by Alex Palmer | December 04, 2017

What does the future hold? No one can truly predict what exactly will happen in the year to come, including what events and trends will shape meetings, but those with their fingers on the industry's pulse can make some well-educated guesses. That is why, as we move toward the end of 2017, Successful Meetings reached out to several of the honorees from this year's list of the 25 Most Influential People in the Meetings Industry to get their takes on what we might expect to see in the year ahead.

Security, cost considerations, and a greater importance placed on experiential aspects of events were among the themes identified by our expert sources. Here they discuss the major trends planners should look for in the year to come -- and how to prepare for the turning tides.


Security Concerns
This was a particularly disruptive year, from mass shootings and terrorist attacks putting every major city on alert to the damage wrought by hurricanes, wildfires, earthquakes, and more. With this in mind, safety and security looks likely to only grow as an issue with which planners must contend.

JESSIE STATES
Meeting Professionals International

"From the attack on our sister industry [festivals] in Las Vegas to the vehicular violence in New York City, event organizers are realizing the profound plausibility that terrorism is an increasing player in the management of attendee safety," says Jessie States, CMM, manager of professional development for Meeting Professionals International (MPI). "Meeting professionals design events that drive business value and create behavior change, that have huge impacts on the global economy and corporate bottom lines. But the No. 1 job of our industry isn't related to the balance sheet; it's duty of care for attendees, from doorstep to doorstep."

She emphasizes that "it's not just terrorism" and that security concerns now also include extreme weather events, protests, and labor strikes throughout the world. States adds that alongside these remain the threats we've always faced: medical emergencies, transportation closures, airborne and waterborne diseases, among them.

"All of these things factor into the creation, curation, and activation of risk and safety management plans," says States.

Jennifer Patino, DMCP, CEO of Hosts Global, expects to see security considerations move higher on planners' lists when selecting destinations for their groups.

"Choosing locations that have a strong economic climate, and a stable infrastructure and government are more important than ever before," she says. "Travel bans, safety concerns, or instability in destinations is a very strong consideration for planners, so working with CVBs, hotels, and DMCs that are prepared and have plans in place to limit this risk will be crucial to planners."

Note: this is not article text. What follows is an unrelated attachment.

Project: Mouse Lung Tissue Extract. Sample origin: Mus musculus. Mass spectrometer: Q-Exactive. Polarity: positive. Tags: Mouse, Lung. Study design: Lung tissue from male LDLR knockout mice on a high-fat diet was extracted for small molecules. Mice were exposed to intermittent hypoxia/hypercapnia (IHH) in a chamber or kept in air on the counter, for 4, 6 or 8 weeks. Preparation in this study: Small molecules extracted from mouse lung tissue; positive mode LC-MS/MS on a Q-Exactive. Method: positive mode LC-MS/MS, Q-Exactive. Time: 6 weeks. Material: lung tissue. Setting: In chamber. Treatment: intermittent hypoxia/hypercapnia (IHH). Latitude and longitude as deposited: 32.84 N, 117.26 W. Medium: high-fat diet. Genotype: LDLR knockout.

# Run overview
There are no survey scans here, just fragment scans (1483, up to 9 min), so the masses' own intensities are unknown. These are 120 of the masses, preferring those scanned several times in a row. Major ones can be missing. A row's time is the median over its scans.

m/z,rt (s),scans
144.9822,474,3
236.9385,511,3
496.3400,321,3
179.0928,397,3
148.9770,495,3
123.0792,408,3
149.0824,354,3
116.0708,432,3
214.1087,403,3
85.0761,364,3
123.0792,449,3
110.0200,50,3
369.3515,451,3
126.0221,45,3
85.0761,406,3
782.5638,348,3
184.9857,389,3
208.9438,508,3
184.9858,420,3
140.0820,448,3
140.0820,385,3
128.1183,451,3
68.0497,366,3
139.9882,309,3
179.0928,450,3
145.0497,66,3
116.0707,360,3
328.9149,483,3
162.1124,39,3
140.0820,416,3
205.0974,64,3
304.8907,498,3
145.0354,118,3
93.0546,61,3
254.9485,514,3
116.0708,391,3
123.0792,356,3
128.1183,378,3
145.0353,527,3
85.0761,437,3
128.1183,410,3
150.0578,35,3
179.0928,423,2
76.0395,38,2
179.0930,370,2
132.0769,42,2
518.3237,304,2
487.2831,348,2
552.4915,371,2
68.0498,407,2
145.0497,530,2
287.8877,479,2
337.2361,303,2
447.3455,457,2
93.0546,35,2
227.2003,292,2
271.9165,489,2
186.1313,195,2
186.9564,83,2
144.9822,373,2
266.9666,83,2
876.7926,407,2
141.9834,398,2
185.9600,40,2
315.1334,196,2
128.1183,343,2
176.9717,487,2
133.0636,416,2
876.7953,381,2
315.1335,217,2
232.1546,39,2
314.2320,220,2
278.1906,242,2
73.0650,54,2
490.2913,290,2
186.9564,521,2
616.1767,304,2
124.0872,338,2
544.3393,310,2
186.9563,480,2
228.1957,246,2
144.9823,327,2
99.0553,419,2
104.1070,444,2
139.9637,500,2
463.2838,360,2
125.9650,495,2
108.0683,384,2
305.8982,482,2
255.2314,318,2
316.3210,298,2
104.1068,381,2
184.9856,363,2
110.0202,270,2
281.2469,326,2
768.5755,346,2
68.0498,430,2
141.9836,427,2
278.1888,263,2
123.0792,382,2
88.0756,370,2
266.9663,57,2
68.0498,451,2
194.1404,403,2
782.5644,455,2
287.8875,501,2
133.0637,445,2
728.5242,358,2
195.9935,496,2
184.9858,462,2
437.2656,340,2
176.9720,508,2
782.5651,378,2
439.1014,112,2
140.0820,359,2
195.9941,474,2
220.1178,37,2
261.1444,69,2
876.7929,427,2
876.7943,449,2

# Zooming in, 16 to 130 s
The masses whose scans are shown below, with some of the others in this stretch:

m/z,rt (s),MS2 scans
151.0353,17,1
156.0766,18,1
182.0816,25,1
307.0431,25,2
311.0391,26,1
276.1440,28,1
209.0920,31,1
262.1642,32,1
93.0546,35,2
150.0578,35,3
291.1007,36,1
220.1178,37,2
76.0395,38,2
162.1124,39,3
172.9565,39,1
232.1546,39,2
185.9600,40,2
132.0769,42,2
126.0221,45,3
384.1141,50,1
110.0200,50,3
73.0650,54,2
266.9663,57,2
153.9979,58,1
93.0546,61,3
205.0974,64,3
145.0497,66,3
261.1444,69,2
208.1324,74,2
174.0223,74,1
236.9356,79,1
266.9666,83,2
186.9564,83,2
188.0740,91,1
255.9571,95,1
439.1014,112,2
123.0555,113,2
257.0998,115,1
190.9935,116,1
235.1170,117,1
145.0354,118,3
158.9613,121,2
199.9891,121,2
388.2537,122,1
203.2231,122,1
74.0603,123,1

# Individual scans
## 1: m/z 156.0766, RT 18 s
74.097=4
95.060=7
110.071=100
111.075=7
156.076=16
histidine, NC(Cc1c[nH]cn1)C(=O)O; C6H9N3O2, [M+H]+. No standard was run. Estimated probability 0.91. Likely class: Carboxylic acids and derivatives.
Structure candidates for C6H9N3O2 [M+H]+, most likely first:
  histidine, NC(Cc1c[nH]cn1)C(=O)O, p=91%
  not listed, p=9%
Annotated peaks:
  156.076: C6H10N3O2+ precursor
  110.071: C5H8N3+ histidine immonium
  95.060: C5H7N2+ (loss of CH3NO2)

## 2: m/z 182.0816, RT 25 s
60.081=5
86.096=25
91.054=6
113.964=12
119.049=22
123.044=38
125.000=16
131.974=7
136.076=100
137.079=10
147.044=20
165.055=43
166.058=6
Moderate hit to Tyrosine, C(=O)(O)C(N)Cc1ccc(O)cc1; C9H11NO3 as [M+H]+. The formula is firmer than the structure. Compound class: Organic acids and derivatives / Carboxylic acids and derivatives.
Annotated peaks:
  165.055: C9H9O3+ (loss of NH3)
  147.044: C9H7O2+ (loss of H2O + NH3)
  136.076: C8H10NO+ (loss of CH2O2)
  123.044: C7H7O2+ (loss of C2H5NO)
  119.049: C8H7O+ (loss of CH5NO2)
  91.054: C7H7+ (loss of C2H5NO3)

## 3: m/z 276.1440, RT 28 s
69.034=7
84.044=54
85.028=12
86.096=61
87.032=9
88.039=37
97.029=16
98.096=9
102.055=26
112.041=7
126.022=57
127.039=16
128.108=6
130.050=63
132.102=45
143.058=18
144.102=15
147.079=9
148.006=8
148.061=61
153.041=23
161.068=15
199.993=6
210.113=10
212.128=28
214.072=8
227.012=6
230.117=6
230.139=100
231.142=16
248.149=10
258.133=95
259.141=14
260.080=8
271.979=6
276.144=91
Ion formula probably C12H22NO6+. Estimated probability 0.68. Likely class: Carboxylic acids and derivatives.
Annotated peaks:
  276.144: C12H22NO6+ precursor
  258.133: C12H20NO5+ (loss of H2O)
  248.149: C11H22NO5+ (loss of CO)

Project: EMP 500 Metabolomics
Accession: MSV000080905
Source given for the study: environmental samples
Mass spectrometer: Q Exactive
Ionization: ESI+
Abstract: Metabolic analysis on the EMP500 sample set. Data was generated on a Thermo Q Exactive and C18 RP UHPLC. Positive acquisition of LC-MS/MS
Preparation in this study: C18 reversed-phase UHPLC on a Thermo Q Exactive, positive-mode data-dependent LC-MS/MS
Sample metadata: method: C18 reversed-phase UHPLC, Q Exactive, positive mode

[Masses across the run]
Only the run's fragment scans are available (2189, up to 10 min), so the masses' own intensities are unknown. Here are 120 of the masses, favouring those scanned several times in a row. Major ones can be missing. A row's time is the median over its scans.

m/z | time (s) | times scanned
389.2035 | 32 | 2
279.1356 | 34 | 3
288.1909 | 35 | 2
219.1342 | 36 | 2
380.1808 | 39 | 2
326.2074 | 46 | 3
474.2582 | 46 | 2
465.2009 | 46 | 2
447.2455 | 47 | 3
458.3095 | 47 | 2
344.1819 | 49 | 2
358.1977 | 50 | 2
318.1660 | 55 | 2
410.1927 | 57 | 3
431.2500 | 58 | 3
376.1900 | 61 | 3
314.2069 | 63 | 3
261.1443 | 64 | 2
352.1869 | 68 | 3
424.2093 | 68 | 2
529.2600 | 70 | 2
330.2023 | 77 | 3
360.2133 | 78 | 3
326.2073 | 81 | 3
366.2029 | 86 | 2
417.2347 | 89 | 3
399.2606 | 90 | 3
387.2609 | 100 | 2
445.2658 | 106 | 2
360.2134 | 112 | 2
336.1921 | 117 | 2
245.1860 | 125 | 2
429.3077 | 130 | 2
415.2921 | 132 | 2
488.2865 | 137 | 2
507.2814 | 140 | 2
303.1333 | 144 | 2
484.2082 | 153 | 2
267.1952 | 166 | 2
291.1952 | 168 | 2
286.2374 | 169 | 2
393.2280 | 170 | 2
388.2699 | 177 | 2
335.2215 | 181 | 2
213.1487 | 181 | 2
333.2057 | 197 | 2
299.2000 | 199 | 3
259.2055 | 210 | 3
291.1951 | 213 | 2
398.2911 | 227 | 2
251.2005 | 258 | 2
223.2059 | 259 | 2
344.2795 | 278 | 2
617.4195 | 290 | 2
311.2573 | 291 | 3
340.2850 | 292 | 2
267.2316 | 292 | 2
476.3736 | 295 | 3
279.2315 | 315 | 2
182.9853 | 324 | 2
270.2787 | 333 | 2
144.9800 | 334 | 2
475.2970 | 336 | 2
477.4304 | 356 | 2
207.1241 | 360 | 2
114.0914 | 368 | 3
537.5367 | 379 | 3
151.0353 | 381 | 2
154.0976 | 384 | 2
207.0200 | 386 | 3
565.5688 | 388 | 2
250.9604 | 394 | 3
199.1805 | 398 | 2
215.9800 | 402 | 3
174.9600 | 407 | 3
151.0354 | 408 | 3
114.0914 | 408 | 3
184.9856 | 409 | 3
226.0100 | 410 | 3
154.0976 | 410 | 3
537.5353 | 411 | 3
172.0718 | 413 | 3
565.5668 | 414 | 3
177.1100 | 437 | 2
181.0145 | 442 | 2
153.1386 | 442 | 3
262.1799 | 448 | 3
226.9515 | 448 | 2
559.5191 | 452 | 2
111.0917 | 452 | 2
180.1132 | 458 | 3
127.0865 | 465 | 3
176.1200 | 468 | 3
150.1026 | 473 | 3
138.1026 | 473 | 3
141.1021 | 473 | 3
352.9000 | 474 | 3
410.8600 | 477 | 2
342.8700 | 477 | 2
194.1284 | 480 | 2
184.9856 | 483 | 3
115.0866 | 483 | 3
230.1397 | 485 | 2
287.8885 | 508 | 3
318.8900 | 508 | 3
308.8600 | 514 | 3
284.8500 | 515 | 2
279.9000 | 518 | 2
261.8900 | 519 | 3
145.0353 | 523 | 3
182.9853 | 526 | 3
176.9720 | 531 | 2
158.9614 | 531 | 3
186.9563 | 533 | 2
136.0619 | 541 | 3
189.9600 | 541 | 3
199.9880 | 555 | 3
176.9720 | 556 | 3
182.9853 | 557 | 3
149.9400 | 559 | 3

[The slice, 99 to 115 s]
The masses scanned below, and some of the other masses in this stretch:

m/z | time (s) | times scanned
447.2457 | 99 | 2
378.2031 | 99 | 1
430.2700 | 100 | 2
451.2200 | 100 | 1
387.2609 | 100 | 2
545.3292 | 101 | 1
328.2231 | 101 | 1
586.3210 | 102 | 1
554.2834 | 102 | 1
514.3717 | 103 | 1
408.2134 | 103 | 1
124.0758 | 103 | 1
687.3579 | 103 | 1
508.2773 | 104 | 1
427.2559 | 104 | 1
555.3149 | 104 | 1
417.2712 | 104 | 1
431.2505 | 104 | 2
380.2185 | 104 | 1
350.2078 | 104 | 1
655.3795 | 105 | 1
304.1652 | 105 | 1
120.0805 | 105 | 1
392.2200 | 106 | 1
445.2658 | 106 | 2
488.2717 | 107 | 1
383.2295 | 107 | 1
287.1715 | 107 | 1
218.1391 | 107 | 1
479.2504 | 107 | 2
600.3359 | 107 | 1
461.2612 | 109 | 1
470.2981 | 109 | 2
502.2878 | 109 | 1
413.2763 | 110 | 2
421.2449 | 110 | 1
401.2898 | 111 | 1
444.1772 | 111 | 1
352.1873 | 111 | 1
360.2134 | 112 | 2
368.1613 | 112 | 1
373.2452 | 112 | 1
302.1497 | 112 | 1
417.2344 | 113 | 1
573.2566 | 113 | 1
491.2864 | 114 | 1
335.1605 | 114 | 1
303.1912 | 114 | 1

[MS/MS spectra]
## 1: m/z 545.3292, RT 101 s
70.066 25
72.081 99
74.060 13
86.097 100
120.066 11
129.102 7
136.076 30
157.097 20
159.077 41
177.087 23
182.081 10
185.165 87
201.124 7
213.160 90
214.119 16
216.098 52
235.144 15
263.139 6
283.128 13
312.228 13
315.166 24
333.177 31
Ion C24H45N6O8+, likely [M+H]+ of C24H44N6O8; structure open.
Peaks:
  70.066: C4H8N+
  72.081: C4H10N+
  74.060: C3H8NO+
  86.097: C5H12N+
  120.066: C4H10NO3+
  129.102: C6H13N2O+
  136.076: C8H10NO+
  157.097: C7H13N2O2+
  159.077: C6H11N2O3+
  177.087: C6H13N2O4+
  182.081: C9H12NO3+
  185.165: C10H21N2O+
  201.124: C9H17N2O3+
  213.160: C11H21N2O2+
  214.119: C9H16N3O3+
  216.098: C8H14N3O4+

Don Welsh, president and CEO of Destinations International, adds that the industry is likely to see closer involvement between planners and convention and visitors bureaus (CVBs).

"Convention bureaus are having to be much more involved on contingency and crisis planning the last couple years than they've ever had to be," says Welsh. "When a planner is planning a meeting, they now have to sit down with the destination and say, 'If this happens, what takes place with my meeting? How do we evacuate? How do we make sure my people are safe?' We used to talk about all those communications on the surface years ago, but now it's got to be of paramount concern."

CARINA BAUER
IMEX Group

Carina Bauer, CEO of IMEX Group, expects to see an expansion of industrywide efforts to address these security concerns.

"Earlier in 2017, I said that security was one of the greatest challenges of our time and that it was vital for the industry to come together on this issue around the [Exhibitions and Meetings Safety and Security] initiative, which I hope will become a global initiative in time," says Bauer. "Sadly, subsequent events have brought the industry very much together, notably at IMEX America 2017, and reinforced the need for vigilance, resilience, unity, and globally recognized and agreed-upon standards."

Amanda Armstrong, CMP, director of corporate travel and meetings for Enterprise Holdings Inc., as well as chair-elect of MPI, adds that these efforts will also become a greater concern for not only planners, but hoteliers, convention centers, and those managing meeting spaces.

"Venues and meeting planners need to be trained on emergency protocol within their events," she says. "And, most importantly, they need to practice the process before they need to use it."


Digital Security
Of course, security also refers to the safety and protection of not just people, but sensitive information.

"I think one of the biggest things we will be addressing is the rise of data, how we collect it, and, most importantly, how we can protect it," says David Peckinpaugh, CMP, CIS, president, Maritz Global Events and chair-elect of PCMA Education Foundation board of trustees. "I believe the protection of [personally identifiable information] and general data will hit an all-time high and will be something that has to be addressed within our industry. In order to get ahead of this, we need to better educate ourselves on what is happening with data, what is in the works, and how we need to react."